So zestfully canst thou sing?
And all this indignity,
With God’s consent, on thee!
Blinded ere yet a-wing
By the red-hot needle thou,
I stand and wonder how
So zestfully thou canst sing!
Resenting not such wrong,
Thy grievous pain forgot,
Eternal dark thy lot,
Groping thy whole life long;
After that stab of fire;
Enjailed in pitiless wire;
Resenting not such wrong!
Who hath charity? This bird.
Who suffereth long and is kind,
Is not provoked, though blind
And alive ensepulchred?
Who hopeth, endureth all things?
Who thinketh no evil, but sings?
Who is divine? This bird.
Poor Thomas Hardy. Such a plodding novelist, and such a magnificent poet. (A distinction which may be lost, if one hasn’t consulted either of the primary sources, and if one is depending on a Google search or Wikipedia reference to form one’s opinion. But, never mind. “Everyone has to be somewhere,” as Mr. Right was fond of saying.)
But, you see, I am old enough to have read a great deal of Thomas Hardy, and even to remember when the term “science” and the process known as the “scientific method,” and investigation known as “scientific experimentation” knew no bounds.
Good Lord. Did any serious “scientist” believe, a hundred years ago, that man would ever land on the moon, let alone do so and then return to earth?
I think not. Some loony authors of mad science fiction might have considered the possibility. But that’s about it.
Still, people questioned. And an American President made a promise. And, by God, we did it! Fifty-two years ago, this upcoming July.
So when Bill Gates throws his weight behind “solar geoengineering,” although I might think he’s bonkers, and although I might invoke the story of Daedelus and Icarus in support of my belief (because, as I’ve often said, I think there’s a reason that “archetypes” are just that, and that our stories and myths are incredibly important to our culture and our lives), I say, “full steam ahead!” Go for it!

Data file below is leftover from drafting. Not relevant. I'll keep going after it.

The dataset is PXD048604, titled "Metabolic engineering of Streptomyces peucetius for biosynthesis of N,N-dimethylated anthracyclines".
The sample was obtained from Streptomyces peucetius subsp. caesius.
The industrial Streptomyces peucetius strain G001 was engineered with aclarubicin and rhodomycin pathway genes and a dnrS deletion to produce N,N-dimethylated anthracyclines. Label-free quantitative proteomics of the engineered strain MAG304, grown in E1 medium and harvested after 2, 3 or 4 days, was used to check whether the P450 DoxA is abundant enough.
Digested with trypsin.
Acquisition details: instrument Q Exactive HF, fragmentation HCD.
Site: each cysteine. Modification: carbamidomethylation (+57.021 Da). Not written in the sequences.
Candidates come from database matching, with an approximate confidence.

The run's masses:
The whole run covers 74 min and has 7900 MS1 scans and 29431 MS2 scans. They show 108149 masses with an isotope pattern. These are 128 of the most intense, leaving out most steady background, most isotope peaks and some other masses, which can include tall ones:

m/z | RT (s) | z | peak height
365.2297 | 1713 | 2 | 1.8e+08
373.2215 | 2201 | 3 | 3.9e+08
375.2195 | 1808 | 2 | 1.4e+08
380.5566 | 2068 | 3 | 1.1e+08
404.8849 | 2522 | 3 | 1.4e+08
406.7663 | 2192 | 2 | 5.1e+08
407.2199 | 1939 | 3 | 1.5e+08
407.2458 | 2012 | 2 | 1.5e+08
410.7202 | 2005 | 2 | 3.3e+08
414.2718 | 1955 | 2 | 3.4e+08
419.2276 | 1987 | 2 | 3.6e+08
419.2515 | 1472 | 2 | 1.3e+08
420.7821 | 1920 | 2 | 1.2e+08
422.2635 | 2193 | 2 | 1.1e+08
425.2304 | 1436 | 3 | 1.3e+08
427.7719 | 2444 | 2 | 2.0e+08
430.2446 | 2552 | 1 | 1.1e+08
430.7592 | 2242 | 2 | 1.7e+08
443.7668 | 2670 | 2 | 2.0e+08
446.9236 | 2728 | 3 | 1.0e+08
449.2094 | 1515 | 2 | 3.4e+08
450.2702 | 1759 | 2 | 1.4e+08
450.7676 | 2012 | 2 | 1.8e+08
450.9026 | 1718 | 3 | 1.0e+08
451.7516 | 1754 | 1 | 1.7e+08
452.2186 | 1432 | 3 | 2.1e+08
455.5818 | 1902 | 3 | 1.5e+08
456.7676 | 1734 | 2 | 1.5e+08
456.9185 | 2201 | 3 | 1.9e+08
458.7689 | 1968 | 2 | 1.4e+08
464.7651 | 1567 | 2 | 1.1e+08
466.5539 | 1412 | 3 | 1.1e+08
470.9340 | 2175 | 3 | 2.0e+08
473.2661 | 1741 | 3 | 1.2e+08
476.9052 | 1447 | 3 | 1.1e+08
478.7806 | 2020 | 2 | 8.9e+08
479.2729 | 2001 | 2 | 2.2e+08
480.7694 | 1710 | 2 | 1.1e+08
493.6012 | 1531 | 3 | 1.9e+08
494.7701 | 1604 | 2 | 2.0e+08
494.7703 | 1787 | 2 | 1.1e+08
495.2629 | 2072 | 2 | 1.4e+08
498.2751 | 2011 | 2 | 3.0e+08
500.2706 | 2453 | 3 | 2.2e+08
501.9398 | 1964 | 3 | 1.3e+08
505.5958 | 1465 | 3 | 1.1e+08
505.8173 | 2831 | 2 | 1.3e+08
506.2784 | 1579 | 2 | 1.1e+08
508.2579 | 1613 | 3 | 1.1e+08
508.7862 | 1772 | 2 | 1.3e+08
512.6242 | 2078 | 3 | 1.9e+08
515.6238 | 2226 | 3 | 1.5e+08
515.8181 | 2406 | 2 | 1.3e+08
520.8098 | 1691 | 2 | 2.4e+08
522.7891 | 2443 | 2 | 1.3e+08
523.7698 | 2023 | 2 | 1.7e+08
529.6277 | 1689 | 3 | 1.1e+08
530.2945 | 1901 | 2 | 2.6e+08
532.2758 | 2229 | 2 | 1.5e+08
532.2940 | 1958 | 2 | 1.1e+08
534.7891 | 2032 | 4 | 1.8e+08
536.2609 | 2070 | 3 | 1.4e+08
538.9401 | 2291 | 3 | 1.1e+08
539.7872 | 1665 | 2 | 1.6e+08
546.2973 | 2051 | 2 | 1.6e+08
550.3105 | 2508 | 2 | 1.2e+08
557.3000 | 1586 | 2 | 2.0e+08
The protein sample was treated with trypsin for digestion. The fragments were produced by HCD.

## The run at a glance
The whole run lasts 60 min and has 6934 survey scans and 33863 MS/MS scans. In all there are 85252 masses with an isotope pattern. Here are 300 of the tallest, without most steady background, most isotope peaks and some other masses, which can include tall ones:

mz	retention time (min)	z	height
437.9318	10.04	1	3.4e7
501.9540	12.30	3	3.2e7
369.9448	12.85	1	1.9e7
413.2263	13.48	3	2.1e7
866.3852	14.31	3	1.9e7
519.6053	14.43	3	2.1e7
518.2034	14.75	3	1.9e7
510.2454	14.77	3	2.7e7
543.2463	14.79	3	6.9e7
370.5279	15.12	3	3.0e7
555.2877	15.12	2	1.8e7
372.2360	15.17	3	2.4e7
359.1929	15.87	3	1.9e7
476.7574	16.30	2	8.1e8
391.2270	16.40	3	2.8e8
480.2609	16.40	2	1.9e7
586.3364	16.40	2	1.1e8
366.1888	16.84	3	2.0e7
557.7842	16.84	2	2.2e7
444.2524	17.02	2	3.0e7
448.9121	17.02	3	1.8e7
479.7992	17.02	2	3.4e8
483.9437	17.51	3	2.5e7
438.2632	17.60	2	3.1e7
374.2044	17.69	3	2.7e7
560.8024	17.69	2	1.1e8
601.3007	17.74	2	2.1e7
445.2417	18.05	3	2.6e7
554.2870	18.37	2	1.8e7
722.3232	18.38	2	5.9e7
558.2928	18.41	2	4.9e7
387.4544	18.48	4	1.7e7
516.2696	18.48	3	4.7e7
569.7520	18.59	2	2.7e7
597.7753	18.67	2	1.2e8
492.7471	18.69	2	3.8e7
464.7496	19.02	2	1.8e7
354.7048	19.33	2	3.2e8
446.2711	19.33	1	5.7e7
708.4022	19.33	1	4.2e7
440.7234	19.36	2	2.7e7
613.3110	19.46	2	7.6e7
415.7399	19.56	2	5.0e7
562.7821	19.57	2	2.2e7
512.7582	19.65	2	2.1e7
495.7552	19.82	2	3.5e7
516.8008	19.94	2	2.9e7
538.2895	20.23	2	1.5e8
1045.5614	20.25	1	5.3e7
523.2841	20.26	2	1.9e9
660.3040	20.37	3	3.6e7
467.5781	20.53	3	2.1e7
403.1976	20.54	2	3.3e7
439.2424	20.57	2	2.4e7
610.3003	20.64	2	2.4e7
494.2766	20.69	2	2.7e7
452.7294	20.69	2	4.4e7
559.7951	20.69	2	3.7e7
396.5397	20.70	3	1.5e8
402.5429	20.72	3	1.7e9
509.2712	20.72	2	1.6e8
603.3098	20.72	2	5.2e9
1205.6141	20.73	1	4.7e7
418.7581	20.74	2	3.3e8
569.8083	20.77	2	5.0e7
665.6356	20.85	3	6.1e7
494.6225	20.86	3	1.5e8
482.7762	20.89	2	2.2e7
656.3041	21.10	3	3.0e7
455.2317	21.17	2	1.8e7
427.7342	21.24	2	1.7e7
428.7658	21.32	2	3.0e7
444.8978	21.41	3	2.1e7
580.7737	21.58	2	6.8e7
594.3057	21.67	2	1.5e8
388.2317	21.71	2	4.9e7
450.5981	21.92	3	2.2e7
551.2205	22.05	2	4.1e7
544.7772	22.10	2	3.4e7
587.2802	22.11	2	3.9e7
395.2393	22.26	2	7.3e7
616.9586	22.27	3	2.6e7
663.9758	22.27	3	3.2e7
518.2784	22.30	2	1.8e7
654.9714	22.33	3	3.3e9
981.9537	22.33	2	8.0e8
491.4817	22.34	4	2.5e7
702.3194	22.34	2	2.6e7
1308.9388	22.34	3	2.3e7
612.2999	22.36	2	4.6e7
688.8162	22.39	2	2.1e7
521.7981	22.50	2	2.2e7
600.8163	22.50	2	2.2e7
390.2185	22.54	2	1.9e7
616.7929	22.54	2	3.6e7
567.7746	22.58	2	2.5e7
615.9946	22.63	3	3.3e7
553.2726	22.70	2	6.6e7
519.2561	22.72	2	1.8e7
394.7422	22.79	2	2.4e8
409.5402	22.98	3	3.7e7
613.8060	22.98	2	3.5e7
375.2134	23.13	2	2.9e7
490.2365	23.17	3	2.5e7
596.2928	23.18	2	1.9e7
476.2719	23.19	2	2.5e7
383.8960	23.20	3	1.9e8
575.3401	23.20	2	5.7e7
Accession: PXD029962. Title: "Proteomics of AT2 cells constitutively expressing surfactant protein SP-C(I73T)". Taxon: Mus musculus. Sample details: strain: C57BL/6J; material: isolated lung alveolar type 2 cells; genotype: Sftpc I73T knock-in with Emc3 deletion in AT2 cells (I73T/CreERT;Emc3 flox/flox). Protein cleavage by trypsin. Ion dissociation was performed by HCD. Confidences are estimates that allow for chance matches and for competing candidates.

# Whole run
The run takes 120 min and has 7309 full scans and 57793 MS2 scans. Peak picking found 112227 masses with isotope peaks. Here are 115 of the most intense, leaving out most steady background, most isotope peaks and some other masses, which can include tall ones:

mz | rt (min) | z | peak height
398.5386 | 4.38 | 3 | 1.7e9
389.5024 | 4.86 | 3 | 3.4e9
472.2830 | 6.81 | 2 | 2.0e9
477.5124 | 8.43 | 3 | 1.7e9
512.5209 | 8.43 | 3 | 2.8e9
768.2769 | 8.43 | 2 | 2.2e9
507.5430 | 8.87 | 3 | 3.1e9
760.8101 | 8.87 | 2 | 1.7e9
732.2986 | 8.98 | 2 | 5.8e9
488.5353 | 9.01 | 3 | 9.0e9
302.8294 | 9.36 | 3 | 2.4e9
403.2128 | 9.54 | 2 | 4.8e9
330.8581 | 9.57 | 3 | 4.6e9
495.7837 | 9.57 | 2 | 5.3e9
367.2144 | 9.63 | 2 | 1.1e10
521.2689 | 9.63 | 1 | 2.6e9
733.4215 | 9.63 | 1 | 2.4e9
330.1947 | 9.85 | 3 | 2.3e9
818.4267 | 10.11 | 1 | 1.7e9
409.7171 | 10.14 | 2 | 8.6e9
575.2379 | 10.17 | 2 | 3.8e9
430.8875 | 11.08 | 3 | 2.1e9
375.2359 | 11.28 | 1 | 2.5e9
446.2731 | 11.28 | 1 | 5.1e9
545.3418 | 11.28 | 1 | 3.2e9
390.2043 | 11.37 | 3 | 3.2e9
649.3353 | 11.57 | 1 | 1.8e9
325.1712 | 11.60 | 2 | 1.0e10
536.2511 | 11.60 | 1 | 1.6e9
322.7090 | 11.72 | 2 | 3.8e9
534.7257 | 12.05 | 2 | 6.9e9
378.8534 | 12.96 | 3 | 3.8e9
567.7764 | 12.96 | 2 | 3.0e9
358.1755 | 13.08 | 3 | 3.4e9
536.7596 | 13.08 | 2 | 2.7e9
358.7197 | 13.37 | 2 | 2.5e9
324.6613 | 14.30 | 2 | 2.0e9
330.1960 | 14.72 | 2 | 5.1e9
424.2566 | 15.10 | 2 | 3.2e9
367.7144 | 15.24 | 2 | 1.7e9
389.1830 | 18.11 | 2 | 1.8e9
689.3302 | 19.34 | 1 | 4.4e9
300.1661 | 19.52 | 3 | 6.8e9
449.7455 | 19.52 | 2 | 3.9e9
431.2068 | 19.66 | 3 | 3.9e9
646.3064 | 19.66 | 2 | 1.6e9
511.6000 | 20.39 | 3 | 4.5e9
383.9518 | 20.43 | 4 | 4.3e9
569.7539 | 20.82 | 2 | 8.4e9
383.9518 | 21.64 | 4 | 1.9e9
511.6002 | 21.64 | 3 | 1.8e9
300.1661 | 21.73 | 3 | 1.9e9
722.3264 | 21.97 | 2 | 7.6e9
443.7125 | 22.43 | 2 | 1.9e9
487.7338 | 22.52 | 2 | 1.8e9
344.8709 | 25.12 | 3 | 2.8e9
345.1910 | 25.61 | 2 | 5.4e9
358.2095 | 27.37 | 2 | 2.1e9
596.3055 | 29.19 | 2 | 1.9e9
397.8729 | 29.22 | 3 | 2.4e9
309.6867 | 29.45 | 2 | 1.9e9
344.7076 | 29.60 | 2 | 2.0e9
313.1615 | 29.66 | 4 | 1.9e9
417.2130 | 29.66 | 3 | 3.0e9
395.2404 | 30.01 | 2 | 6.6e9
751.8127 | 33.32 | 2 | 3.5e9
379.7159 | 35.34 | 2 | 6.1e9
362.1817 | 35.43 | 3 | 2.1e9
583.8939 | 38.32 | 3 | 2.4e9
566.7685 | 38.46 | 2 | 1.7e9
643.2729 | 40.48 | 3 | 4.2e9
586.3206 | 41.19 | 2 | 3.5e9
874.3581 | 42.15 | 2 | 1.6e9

In the first place because I think Bill Gates is throwing his money away. (Yay! He’ll have less of it to spend on other half-baked Leftist projects then.) But in the second place because I’d really like to know if it’s possible to alter the earth’s physical climate and atmosphere by doing some of the things that the Harvard Project is proposing.
Only then will we be able to actually know if the project was worthwhile or not. Because, like it or not, Virginia, that is how “science” works.
The history of the world is littered with the skeletons and the detritus from intelligent and forward-thinking people who had ideas the rest of us couldn’t imagine. Some of those ideas went horribly wrong. Some of them simply disintegrated and fell onto the ash-heap of history. But some of those same people kept trying, and some of them cobbled those bits-and-pieces of junk put forward by themselves and others into some of the most brilliant ideas known to man.
One of those people may have been Bill Gates. Just sayin’.
I’m willing to wait and see on this one.
Full disclosure: Many years ago, I was involved in the early stages of the development and support of a computerized medical records program. The company who developed it was based in Seattle. On my several trips to the area, I occasionally was able to float up and down Lake Washington on a tour. On a few of those occasions, we floated past the Gates estate, and the tour guide never failed to wax lyrical on Bill Gates and his love of family, and the fact that he was often spotted, on his estate, playing with his kids. I think most of Bill Gates’s neighbors regard him as a pretty good guy. And even though I think he’s an unregenerate Lefty, that counts for something with me.